The most common question to every human being since existence; who is I? Followed up by; what is the meaning of “my” life? These questions arise when we are displeased in a situation. Our mind is adrift, we are sad, and pain is prominent because when we are content and experiencing pleasure, joy, and fulfillment, dopamine says so; in other words, it isn’t broken; why fix it? Our erroneous response ignores these questions by seeking our preconceived pundit associates’ judgments, perceptions, and quick fixes. Why? Quoting Franz Kafka, “Sometimes in his arrogance, he has more anxiety for the world than for himself.”
Let’s approach this with the assistance of Lacan. The ideal ego is the image you assume, and the ego ideal is the symbolic point that gives you a place and supplies the point from which you are observed. My relation with myself is constructed from the outside. I learn who I am because others tell me. So, in other words, we assiduously project an image without ratiocination; thus, our symbolic appearance is a façade, unidentified and foreign simultaneously subconsciously and consciously, for we have no words to explain who we indeed are to the outside world. However, we logicize our actions, fashion, and speech, based on pleasure obtained from the outside world deriving from the syllogism: The “pleasure” gives some verisimilitude?
Let’s explore questions and formulate questions we seek for knowledge – the questions present the answers. Seeking the most real question will return the most precise response or hypothesis leading to the next question, that cognitively is formed by you as all words have different meanings to others, except yourself. How you decipher those words depicts “your” translation, elucidation, and decoding providing a reasonable, rational, and logical proficiency satisfying your insight. After all, a word is a word. It is different from other words: “dog” has its value because it differs from “log,” “smog,” and “fog.” René Descartes’ famous resolution was “to take nothing for the truth without clear knowledge that it is such.”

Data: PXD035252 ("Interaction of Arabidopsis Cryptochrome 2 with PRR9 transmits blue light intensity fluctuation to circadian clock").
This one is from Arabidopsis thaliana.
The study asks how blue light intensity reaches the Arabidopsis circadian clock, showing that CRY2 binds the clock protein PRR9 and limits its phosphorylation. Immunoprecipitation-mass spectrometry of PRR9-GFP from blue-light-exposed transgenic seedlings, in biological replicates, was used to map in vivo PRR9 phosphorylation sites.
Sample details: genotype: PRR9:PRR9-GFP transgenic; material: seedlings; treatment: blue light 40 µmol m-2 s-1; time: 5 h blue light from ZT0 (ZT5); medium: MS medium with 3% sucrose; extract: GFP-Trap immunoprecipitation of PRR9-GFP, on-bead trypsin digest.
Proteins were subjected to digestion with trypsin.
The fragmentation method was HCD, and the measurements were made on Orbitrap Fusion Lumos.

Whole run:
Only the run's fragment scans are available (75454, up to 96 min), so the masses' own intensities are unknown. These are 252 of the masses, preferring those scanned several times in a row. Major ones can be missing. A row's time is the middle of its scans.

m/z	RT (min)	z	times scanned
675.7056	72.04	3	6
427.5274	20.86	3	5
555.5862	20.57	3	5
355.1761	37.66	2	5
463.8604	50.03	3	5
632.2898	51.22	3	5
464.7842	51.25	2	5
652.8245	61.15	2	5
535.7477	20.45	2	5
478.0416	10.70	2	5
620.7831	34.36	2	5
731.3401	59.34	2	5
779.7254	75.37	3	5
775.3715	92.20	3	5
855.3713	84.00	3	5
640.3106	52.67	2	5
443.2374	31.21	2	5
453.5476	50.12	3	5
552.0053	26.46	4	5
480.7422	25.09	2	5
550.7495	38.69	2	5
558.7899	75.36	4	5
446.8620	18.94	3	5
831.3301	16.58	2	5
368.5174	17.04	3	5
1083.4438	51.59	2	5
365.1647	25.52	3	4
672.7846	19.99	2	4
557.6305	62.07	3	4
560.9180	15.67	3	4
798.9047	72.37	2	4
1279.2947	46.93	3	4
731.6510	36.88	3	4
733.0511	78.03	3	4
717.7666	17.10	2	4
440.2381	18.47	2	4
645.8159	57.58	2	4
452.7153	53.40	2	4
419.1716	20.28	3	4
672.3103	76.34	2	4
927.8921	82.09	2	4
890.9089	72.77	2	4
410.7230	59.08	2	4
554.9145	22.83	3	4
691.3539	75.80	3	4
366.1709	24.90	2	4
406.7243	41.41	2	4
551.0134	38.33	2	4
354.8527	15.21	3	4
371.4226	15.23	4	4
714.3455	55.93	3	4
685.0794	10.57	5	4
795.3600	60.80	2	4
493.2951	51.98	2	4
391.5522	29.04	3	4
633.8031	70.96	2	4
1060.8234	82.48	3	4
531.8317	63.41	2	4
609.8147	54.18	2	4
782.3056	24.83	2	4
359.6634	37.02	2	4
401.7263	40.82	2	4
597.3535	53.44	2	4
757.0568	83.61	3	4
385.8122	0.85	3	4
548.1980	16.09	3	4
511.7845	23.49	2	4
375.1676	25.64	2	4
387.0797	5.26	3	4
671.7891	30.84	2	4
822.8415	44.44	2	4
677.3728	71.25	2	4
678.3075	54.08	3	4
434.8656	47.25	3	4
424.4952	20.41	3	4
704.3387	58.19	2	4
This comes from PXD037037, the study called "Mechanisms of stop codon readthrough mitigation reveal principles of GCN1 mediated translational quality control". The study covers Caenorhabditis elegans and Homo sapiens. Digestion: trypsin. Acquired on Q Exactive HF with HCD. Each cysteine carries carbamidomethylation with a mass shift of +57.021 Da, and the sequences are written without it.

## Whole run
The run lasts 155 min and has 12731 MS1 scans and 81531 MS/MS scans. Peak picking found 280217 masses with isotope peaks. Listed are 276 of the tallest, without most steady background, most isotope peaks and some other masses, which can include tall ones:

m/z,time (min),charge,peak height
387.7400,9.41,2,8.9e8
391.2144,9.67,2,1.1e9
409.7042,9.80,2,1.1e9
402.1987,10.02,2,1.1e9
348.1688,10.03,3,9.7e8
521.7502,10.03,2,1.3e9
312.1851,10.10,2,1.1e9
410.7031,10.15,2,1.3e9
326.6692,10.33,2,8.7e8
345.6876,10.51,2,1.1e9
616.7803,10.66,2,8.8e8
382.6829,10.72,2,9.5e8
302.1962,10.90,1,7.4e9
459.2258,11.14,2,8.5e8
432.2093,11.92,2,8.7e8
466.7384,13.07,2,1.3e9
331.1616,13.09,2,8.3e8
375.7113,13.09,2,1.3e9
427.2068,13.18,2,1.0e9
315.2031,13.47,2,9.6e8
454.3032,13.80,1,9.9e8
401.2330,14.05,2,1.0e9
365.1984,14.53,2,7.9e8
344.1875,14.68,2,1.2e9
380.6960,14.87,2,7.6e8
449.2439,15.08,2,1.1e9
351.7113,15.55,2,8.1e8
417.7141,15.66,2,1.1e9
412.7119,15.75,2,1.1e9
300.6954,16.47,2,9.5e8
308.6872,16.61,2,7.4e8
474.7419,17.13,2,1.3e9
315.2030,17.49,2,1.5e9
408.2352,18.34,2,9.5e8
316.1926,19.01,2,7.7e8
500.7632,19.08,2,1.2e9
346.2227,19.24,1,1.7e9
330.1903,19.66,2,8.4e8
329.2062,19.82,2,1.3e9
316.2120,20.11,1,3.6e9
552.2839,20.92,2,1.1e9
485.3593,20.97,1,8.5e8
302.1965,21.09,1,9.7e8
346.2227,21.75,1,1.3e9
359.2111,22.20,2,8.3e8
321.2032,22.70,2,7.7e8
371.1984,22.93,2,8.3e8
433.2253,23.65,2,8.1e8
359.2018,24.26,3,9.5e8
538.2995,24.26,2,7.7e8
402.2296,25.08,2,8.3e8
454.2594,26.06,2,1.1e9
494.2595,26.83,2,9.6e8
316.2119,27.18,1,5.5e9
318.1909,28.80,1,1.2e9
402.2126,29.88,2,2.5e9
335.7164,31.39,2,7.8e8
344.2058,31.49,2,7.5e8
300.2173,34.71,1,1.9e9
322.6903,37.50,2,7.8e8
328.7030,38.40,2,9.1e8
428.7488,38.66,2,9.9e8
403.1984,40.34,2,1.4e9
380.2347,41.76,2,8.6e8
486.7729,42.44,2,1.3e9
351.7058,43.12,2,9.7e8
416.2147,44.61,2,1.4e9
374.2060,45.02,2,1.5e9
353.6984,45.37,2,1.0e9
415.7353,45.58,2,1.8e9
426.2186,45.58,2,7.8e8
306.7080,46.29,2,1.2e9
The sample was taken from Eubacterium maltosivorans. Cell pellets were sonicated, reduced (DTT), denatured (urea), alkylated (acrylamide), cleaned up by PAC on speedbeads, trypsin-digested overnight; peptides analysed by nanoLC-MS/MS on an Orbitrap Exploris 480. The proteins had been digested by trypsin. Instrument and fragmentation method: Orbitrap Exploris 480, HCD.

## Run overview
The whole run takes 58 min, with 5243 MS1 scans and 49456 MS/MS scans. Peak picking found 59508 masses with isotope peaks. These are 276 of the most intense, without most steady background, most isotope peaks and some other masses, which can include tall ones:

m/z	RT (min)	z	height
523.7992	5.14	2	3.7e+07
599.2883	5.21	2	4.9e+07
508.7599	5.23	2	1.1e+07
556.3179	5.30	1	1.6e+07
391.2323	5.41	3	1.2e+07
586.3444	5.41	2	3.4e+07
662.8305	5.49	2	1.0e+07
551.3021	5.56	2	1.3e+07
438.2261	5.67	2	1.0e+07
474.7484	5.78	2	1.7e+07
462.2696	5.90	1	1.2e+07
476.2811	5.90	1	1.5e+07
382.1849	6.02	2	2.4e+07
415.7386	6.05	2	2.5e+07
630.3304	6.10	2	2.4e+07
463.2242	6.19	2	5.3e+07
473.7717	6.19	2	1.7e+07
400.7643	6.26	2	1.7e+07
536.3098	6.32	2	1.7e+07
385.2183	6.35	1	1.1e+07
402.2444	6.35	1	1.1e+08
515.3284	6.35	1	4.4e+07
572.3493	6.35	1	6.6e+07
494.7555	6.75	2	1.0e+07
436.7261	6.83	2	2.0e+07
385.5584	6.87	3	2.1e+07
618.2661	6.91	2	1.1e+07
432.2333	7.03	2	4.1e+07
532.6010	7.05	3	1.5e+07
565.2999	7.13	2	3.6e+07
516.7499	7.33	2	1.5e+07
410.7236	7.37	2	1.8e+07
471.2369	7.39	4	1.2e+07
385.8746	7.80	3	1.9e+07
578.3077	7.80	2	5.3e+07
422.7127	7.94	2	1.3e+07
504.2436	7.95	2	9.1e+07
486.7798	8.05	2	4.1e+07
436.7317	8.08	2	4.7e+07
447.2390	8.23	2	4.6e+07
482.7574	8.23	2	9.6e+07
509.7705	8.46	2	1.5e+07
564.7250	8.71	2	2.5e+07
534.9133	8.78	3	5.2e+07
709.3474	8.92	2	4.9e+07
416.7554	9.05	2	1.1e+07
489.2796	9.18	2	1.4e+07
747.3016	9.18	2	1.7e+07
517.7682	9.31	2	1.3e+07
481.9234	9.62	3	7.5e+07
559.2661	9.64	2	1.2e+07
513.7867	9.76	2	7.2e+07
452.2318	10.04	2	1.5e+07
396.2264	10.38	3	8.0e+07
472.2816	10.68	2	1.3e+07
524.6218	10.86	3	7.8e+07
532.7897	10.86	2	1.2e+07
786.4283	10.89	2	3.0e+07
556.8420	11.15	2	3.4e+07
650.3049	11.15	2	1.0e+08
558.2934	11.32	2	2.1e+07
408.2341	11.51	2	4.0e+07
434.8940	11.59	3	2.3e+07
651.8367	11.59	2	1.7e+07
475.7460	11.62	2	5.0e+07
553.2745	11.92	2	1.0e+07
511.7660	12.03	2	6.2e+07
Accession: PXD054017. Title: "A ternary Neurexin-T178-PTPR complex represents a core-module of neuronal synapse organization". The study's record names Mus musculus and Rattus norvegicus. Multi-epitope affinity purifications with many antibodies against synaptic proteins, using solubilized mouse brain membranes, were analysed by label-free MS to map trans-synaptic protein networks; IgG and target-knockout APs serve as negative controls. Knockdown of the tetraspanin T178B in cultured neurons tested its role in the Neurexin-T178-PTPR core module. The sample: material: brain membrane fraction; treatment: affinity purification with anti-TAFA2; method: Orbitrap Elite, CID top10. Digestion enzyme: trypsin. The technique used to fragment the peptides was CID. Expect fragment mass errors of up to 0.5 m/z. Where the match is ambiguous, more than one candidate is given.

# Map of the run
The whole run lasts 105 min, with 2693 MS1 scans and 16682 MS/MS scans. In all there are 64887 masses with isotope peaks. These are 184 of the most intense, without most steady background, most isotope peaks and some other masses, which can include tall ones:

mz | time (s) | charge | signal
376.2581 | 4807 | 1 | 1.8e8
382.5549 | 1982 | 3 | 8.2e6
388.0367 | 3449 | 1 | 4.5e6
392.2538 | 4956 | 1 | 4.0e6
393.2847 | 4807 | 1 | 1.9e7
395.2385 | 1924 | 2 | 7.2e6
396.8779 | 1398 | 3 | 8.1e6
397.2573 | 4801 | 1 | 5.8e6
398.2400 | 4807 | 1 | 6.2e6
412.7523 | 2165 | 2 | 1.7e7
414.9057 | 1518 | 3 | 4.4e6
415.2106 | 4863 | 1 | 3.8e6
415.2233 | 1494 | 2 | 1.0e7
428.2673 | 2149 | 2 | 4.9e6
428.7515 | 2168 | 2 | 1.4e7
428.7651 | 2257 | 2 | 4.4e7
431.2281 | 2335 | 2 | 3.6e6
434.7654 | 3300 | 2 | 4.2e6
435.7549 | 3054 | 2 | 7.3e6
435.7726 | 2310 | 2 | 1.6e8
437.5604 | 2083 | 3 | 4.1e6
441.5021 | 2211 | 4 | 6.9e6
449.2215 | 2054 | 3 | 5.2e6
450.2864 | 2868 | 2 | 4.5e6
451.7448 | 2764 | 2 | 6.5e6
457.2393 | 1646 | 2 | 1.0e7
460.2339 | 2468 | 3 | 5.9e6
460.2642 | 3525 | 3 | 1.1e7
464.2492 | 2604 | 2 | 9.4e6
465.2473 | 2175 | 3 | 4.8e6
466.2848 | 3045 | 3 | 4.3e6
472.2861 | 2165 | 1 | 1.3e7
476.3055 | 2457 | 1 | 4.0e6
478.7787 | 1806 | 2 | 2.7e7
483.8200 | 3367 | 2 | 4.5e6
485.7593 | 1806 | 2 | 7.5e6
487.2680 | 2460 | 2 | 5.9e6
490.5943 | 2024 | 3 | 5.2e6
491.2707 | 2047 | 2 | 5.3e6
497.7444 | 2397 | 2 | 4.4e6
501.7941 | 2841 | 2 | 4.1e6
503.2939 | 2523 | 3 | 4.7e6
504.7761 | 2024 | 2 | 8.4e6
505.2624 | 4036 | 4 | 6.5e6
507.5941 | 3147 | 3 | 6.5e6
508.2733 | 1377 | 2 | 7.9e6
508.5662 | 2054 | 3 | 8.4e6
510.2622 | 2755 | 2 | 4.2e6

The following scene from the 1976 classic thriller, directed by Martin Scorsese, “Taxi Driver,” is powerful because we identify with both characters. “So what makes you so high and mighty?” the 14-year-old runaway prostitute, Iris, confidently asks, “Will you tell me that?” staring through her vibrant green-tinted glasses at Travis Brickle, the 26-year-old ex-US marine now mentally unstable cab driver, awkwardly dodging her eyes to look at their table in an old café of New York City. “Didn’t you ever try looking at your own eyeballs in the mirror?” before removing her glasses—the power struggle between the contemptuous characters both recognizing their weaknesses while portraying an external image of their perception of confidence.
Do we ever “really” look in the mirror when we look in the mirror? Lacan’s reinterpretation of Freud’s mirror stage is the concept of our childhood between the ages of six and 18 months during our development with an incipient perception between the self and the reflected image, the “other,” as we attain the first realization of our bodily autonomy. We are fascinated with the “other” and attempt to control it and play with it as if it were “real” and eventually accept the image as our image, a reflection of ourselves.
Rock n Roll
In 1992, a band called Suicidal Tendencies released “Art of Rebellion” and a fascinating song called “Gotta Kill Captain Stupid.” The music starts with fast-beating on the drums, sounds of crickets, a few frogs croaking, an old alarm clock ringing, a rooster cawing, a bowling ball striking the pins before the upbeat heavy fast guitar kicks in. The associated sounds indicate arising from our sleep, to awake, enlightened and ready to face another day. The opening lyrics are more of a bold statement, an introduction of sorts, a proclamation, an identification that “we” are not in control of ourselves, even if we think we are, our “other” prevents us from being who we are: